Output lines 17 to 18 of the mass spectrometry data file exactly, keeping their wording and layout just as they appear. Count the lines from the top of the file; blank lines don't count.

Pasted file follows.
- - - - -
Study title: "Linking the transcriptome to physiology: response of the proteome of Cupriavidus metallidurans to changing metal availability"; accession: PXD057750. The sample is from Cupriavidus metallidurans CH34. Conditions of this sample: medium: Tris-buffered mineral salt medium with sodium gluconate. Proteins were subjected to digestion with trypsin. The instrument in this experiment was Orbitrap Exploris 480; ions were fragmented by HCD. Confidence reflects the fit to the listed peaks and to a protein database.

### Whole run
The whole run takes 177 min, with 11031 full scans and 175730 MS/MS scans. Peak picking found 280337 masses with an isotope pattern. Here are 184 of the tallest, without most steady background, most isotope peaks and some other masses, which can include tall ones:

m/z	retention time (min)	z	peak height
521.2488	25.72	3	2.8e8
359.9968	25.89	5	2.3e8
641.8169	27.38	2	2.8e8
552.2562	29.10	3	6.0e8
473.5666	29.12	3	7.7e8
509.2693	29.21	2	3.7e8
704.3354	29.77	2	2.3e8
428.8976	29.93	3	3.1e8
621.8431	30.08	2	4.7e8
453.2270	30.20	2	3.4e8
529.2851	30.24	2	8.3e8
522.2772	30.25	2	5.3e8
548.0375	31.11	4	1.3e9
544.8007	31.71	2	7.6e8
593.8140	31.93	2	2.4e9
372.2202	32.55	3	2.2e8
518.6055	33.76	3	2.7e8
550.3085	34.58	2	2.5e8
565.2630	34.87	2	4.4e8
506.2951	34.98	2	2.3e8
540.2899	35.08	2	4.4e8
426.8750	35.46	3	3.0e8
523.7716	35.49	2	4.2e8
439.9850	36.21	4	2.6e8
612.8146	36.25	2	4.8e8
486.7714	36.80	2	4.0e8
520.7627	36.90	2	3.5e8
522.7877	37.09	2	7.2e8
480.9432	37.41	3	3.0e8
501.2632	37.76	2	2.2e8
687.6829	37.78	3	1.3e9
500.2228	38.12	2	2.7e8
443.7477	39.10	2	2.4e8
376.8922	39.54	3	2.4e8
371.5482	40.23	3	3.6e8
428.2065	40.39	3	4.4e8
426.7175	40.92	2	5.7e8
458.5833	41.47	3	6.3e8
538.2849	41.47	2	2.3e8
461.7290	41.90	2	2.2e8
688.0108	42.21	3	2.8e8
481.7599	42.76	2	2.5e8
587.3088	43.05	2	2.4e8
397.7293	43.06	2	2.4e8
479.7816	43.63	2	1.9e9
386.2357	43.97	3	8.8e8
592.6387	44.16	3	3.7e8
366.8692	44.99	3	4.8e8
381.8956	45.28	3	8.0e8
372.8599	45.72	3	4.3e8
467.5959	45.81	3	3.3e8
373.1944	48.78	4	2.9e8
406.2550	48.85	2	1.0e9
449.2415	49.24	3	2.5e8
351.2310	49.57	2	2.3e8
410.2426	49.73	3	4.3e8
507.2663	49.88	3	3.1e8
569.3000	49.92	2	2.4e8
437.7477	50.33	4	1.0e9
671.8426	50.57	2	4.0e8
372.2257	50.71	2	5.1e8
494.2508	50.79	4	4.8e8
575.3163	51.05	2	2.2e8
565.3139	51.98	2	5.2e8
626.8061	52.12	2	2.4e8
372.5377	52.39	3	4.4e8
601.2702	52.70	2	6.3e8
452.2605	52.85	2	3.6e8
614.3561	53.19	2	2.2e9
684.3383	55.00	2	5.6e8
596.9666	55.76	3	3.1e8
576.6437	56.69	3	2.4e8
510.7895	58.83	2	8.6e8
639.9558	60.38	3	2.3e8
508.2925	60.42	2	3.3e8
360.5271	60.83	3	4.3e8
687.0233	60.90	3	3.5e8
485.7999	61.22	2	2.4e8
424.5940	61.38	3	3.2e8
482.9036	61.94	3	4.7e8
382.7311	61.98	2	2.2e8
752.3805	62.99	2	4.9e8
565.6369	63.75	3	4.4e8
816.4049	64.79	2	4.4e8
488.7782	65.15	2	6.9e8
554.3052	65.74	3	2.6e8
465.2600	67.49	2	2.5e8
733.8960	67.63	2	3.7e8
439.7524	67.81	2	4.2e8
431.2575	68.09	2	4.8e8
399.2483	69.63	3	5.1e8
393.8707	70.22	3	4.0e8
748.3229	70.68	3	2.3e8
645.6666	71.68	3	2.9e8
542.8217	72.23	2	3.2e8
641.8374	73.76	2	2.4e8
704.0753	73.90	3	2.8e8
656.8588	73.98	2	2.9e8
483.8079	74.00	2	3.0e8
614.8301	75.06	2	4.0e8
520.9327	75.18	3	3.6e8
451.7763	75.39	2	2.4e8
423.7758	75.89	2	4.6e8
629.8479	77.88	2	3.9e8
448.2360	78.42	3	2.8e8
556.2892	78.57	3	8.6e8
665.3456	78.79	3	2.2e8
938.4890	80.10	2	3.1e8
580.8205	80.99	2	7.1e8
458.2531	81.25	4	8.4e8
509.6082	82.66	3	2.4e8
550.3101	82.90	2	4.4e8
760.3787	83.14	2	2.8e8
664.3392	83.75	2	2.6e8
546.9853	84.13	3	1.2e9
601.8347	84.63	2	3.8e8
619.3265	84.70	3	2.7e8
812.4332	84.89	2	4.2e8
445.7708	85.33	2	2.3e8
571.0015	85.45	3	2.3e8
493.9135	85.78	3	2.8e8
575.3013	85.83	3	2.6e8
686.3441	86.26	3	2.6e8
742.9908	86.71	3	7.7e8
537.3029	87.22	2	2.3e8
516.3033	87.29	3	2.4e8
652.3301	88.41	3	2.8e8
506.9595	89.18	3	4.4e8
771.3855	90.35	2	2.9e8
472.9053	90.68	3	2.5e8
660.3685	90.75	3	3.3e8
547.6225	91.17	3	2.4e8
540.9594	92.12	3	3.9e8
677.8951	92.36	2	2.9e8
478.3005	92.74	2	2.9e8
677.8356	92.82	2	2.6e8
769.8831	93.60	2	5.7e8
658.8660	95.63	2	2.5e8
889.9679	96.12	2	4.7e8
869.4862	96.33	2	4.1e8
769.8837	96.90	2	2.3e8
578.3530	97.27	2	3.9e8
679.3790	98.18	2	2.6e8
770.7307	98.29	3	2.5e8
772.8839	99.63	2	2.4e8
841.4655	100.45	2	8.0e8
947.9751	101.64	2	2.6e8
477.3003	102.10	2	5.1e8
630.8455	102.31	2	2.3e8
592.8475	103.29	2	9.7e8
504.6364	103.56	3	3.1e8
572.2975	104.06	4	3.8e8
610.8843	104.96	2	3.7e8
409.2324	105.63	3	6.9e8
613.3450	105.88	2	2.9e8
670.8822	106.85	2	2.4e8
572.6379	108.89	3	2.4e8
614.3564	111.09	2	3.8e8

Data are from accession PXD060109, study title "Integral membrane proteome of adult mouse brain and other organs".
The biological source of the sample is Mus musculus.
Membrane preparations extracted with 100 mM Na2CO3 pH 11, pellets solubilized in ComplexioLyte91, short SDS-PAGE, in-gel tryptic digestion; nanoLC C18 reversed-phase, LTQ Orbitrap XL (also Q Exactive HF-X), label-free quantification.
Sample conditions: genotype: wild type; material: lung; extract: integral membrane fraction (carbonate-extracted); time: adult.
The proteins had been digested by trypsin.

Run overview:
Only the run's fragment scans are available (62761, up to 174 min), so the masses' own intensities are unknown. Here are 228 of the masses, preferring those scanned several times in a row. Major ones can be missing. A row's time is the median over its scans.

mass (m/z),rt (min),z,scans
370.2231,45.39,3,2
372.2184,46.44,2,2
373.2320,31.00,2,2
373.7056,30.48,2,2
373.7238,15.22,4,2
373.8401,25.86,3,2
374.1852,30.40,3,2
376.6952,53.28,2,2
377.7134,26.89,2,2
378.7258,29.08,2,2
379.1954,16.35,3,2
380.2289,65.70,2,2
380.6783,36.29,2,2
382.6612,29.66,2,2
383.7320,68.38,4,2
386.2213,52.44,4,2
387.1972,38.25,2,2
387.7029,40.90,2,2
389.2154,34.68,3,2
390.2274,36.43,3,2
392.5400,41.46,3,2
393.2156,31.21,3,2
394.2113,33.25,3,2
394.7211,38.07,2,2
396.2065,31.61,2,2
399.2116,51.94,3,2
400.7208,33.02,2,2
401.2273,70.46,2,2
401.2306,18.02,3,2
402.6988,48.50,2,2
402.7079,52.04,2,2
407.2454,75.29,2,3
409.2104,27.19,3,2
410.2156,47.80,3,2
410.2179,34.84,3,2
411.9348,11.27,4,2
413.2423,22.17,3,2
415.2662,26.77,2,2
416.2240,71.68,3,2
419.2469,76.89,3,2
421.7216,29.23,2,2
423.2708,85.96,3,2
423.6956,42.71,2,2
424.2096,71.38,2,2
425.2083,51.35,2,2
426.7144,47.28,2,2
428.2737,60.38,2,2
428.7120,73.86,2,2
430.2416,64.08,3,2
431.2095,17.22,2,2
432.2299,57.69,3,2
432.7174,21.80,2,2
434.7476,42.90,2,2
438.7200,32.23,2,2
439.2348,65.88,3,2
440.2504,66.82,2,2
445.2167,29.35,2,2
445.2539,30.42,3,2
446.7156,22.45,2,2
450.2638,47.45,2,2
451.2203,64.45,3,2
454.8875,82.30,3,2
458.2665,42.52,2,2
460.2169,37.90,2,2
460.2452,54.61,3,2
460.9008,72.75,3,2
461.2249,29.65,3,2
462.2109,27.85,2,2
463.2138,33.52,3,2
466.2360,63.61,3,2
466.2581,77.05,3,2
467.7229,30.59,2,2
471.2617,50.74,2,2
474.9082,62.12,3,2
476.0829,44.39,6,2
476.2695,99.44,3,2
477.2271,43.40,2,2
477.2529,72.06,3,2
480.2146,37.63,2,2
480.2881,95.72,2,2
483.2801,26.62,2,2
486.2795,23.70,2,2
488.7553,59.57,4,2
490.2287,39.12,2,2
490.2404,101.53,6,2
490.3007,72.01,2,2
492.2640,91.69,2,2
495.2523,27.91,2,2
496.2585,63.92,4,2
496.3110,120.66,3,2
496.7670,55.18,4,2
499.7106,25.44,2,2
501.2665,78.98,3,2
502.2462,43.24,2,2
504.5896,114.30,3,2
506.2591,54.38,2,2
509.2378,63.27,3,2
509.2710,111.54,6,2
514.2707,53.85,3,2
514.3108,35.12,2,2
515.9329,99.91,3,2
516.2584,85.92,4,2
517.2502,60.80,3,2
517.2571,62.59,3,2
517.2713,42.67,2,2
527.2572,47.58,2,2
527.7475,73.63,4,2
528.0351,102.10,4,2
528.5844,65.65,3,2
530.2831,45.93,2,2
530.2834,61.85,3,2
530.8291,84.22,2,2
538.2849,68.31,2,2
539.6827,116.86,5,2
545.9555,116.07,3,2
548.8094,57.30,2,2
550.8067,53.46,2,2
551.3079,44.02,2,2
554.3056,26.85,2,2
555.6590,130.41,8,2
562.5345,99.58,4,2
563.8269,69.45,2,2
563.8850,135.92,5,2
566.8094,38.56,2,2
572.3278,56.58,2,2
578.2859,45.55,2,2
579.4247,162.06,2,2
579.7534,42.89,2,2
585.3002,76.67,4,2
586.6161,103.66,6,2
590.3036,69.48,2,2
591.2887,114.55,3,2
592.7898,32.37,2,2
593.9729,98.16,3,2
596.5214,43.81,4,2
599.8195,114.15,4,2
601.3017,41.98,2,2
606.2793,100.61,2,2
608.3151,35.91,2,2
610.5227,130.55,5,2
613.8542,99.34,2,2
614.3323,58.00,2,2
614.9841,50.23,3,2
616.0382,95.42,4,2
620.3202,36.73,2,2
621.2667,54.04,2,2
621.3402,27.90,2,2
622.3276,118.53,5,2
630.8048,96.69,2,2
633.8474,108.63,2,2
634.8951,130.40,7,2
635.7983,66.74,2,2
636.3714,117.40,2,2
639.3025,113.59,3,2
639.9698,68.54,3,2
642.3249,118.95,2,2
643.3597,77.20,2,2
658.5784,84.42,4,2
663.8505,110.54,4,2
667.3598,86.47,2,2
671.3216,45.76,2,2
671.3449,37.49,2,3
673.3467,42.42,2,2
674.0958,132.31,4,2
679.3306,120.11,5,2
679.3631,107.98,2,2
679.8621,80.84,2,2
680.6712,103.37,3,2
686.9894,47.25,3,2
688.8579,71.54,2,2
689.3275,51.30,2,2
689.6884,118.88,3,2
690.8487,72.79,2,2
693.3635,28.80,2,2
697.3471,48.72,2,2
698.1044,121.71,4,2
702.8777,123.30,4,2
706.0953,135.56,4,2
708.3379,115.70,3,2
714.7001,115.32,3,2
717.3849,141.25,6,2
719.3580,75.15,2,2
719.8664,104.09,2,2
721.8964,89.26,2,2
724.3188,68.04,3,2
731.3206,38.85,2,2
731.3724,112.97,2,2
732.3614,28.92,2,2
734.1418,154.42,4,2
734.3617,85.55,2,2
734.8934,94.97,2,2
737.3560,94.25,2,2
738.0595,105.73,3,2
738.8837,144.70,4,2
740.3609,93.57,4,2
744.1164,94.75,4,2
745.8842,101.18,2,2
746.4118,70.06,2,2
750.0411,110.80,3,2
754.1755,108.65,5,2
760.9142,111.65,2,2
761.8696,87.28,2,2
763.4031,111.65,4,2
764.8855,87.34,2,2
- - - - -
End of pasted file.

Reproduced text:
548.0375	31.11	4	1.3e9
544.8007	31.71	2	7.6e8